Now, it is a poor thing to be mocked by your gods when you have tried to keep faith with them. Where was she when the Corcu Duibne came, my family slaughtered and our village put to fire? I had only the chance to strike one blow before a rider knocked me senseless and left me in the fields for dead. A simple kirtle to cover my nakedness and the serpent ring but all I carried here—here in my solitude these many months by the western sea.

Firelight danced upon the cave walls as I rose to face her. “Why do you come here to scoff at me now, My Queen? I have nothing, nothing! Why do you come to me now when there is naught more I can do for you?”

“Naught more?” she cackled. “Naught more you can do for me? I expect nothing and need less from you, Ossian, for you not only have nothing, you have become nothing. We had great hopes for you during the short years you stood beside us, but no more. Now you choose to cower within this lowly cave where you endure hunger and shiver from the cold. What a miserable being you’ve become, little man.”

“My Queen, I…”

“Silence!” she shrieked. “You will soon die here in this wretchedness of your own choosing. Oh yes, you will die unless once again you desire to wear the mantle of a man.” Her hoary wings spread wide. “The choice is yours, though the Lordly Ones care little either way.”

Her wings flapped once as she took flight into the murky, midday sky, and she was soon gone from view. The Lordly Ones little cared whether I lived or died, she had said. In that, they shared my own view of myself.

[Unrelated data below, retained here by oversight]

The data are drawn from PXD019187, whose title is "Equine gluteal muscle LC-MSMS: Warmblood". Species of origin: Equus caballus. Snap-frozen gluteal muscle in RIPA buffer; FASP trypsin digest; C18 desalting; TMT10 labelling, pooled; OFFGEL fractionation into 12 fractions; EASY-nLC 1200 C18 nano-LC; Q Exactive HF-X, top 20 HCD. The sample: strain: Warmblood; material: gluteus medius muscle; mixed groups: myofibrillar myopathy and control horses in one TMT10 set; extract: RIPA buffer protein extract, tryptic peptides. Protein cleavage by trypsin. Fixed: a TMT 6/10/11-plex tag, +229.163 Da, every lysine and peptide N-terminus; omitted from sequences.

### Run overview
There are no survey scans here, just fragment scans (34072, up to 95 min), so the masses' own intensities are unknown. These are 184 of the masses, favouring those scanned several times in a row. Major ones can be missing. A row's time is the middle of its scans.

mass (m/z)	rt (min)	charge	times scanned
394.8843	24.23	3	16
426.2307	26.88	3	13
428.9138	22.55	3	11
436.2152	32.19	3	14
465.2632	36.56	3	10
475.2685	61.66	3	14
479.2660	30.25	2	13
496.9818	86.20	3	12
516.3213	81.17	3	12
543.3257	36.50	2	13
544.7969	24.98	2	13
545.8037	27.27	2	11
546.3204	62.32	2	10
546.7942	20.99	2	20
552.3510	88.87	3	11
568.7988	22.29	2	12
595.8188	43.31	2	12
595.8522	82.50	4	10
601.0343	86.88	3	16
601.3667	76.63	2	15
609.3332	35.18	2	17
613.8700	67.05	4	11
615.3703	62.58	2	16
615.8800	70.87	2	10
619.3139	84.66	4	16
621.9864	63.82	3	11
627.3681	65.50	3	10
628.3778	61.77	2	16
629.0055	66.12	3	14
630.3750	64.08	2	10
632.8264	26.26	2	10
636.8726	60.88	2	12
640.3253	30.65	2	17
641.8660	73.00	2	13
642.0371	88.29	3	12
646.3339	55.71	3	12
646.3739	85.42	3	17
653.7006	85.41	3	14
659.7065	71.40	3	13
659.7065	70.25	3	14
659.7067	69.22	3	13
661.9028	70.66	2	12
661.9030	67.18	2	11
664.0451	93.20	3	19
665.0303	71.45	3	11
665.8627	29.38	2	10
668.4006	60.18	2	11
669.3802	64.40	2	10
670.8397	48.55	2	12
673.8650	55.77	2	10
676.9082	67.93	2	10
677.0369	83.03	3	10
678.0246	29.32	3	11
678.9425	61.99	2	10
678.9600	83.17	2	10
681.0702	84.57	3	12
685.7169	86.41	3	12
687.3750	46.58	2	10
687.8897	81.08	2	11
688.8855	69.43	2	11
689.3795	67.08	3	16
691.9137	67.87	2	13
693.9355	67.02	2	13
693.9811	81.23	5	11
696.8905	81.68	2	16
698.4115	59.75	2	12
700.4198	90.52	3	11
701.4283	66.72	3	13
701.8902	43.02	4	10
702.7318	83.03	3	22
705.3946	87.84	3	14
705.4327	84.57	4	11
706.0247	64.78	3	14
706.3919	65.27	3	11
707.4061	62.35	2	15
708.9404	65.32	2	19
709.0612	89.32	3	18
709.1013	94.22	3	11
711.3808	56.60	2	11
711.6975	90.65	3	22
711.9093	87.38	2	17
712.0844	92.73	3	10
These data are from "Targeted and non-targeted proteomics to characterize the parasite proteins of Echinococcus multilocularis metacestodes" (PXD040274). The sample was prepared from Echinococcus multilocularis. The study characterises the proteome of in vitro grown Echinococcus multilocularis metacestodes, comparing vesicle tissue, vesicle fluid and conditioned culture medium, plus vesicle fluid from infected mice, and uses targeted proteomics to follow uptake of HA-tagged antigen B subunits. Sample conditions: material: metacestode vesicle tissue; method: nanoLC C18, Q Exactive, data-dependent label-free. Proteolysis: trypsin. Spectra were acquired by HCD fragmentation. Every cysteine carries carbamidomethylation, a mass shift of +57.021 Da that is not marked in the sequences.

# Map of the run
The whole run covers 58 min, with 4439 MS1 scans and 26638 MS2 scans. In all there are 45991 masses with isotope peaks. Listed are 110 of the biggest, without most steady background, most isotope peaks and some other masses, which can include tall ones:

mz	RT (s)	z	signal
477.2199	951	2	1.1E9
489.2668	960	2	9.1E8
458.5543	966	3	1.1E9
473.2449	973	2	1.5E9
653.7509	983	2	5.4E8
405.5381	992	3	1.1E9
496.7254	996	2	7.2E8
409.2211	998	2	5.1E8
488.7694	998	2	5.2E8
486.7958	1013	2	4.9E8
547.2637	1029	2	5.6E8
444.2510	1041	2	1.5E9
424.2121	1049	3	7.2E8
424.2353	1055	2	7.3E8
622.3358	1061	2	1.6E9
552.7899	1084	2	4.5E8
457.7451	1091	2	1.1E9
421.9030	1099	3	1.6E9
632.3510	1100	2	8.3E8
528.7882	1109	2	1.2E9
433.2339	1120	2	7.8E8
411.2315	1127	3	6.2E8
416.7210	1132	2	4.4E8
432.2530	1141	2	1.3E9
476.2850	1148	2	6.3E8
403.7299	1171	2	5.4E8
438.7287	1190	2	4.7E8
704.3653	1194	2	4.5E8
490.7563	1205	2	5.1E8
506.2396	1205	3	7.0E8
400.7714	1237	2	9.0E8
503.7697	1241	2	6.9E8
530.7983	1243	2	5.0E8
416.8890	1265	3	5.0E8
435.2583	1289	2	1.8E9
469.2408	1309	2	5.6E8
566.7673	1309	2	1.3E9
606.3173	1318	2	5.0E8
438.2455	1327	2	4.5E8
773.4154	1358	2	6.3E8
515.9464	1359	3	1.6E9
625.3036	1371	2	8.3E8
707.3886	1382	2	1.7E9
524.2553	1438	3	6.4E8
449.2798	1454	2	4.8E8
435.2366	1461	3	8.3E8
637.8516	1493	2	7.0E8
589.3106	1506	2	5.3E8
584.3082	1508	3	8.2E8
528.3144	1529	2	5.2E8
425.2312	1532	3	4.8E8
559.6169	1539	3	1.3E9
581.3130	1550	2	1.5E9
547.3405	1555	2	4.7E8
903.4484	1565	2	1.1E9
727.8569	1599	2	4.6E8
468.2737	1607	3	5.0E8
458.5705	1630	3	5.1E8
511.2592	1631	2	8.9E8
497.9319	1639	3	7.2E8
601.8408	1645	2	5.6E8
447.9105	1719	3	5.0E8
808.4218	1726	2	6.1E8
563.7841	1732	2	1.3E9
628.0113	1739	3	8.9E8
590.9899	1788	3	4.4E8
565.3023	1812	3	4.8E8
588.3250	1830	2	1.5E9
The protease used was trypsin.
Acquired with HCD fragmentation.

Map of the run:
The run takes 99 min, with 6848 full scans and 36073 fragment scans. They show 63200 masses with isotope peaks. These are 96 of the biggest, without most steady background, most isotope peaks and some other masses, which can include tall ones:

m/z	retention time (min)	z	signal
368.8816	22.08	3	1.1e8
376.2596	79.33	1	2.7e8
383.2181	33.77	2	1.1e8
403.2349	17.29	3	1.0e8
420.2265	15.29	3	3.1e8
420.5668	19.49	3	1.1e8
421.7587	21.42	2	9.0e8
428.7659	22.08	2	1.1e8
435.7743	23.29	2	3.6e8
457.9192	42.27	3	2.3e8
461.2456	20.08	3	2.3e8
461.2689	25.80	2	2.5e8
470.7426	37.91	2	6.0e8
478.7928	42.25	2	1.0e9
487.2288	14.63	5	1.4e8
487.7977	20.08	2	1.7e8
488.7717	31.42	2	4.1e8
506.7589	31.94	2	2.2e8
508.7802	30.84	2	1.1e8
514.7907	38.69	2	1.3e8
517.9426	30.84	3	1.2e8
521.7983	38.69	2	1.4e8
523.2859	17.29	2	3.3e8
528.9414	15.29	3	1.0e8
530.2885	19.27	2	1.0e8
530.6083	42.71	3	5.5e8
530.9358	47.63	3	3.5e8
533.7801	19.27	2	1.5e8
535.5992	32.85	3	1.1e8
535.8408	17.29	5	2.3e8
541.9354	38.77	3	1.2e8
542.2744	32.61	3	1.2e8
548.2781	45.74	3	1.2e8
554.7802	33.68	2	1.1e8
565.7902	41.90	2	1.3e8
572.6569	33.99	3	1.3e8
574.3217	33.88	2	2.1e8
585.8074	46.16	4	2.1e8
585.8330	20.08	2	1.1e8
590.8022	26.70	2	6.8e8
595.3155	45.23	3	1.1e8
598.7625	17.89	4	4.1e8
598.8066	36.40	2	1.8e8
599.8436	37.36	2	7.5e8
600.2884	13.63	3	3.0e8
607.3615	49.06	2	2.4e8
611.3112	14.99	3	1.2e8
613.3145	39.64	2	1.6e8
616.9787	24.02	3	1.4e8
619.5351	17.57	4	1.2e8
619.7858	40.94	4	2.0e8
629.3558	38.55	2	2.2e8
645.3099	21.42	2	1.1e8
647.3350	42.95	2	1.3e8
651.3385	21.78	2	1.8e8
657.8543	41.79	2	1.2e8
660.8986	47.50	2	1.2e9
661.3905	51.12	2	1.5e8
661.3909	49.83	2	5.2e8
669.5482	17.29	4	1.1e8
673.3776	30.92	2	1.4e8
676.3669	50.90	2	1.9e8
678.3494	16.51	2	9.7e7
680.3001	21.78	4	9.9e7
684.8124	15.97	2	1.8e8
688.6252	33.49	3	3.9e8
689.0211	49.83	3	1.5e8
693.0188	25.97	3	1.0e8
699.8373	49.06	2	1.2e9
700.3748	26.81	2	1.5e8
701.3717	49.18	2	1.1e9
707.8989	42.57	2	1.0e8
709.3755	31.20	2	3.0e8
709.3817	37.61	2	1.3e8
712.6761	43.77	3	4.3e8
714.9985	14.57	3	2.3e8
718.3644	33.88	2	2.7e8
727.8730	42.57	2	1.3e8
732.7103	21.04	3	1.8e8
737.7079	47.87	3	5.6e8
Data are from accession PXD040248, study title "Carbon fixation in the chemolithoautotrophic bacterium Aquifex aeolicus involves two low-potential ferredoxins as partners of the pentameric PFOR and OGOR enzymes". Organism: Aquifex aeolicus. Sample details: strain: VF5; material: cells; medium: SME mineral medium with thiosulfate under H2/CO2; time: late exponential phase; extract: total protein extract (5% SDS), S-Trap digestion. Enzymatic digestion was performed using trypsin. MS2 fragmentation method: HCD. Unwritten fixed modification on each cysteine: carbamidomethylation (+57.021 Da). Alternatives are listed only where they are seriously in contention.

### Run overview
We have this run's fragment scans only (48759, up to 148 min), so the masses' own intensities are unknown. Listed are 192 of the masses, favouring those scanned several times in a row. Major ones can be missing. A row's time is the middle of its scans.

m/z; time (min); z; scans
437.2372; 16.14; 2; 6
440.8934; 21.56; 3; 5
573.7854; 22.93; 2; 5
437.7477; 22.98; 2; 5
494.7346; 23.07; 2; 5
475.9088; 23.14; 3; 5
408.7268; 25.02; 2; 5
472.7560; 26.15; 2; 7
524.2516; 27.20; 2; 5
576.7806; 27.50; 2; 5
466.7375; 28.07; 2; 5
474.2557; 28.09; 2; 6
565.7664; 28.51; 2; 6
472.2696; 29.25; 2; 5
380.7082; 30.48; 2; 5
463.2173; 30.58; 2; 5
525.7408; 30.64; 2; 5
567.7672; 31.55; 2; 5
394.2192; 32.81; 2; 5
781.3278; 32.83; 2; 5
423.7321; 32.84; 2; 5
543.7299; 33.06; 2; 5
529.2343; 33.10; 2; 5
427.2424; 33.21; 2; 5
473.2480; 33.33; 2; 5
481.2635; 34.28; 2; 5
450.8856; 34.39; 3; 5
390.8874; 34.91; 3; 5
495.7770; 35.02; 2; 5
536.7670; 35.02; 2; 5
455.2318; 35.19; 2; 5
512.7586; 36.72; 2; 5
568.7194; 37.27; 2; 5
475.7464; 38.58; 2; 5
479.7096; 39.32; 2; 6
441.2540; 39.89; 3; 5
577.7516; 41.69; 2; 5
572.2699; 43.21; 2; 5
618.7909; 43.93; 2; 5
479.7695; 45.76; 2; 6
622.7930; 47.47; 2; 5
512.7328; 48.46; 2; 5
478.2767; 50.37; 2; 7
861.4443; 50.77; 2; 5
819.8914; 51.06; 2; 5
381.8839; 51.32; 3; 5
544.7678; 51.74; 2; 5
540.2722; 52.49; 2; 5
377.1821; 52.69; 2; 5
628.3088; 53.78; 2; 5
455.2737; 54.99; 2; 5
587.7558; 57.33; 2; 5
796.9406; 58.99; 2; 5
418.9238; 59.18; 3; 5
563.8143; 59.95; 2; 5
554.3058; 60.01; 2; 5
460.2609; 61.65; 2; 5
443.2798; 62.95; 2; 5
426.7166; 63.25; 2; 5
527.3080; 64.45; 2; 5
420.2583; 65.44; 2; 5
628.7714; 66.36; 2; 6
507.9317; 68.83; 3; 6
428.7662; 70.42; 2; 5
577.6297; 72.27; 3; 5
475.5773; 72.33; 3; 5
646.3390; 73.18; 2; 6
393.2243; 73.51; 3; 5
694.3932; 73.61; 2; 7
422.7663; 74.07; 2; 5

I threw myself upon my simple bracken bed as thoughts battled within my head. A thousand times I had prayed to the Lordly Ones that they might direct me from what I had been toward what I might become. A thousand times they ignored my pleas. Now, they sent their goddess, the Morrigan, but to what purpose? To warn me that I faced death? Yes, I might very well die here and with no thanks due any of the gods for their beneficence.

It had not always been so for me. Was I not of the Eoghanachts of the Cork region, son of Ciann Mehigan, son of Gicrode? Was I not highly educated and trained in the ways of the Druids?
Augh! Of what measure are such thoughts, such remembrances when they offered no consolation and merely compounded my torment? Perhaps they weren’t even true. Perhaps an evil fairy planted false memories in my mind as a means to taunt me. Even so, the past came flooding back from a time before the skies grew dark…




8 thoughts on “Waves in the Wind & Wade McMahan

  1. Okay, Susan, you’re right. I should shave before having my picture taken.:)

    Thanks so much for your kind comments and for sharing all of this about “Waves in the Wind.” I hope everyone enjoys reading it as much as I did researching and writing it.

    As others have said here, your magical stories touch the hearts and minds of all who read them. They are all terrific reads – every single one of them. 🙂

  2. Super description of your book. I particularly liked:

    Richly steeped in the sights, sounds and emotions of the sixth century, this historical novel allows a glimpse into an Ireland that exists today only in conjecture, and gives insight into the people whose presence may only be felt, and never again seen—like waves in the wind.

    This books sounds lovely to me, but I 110% know it is a book my mom will love.

    Congrats on your new book.

  3. Wade, your picture makes my heart go pitter patter. 🙂 Seriously, I love Susan’ world and fantasy. Your book looks exciting. Im putting it on my TBR list. I will visit Ireland this summer.

    • Thanks Aubrey. Yes, my good looks are a curse. 🙂

      You’re going to adore Ireland! It’s a beautiful land filled with friendly, fun people. I’ll be back there this summer too! Planning to head over in June. Maybe we will run across one another in a pub where we can share a pint! 🙂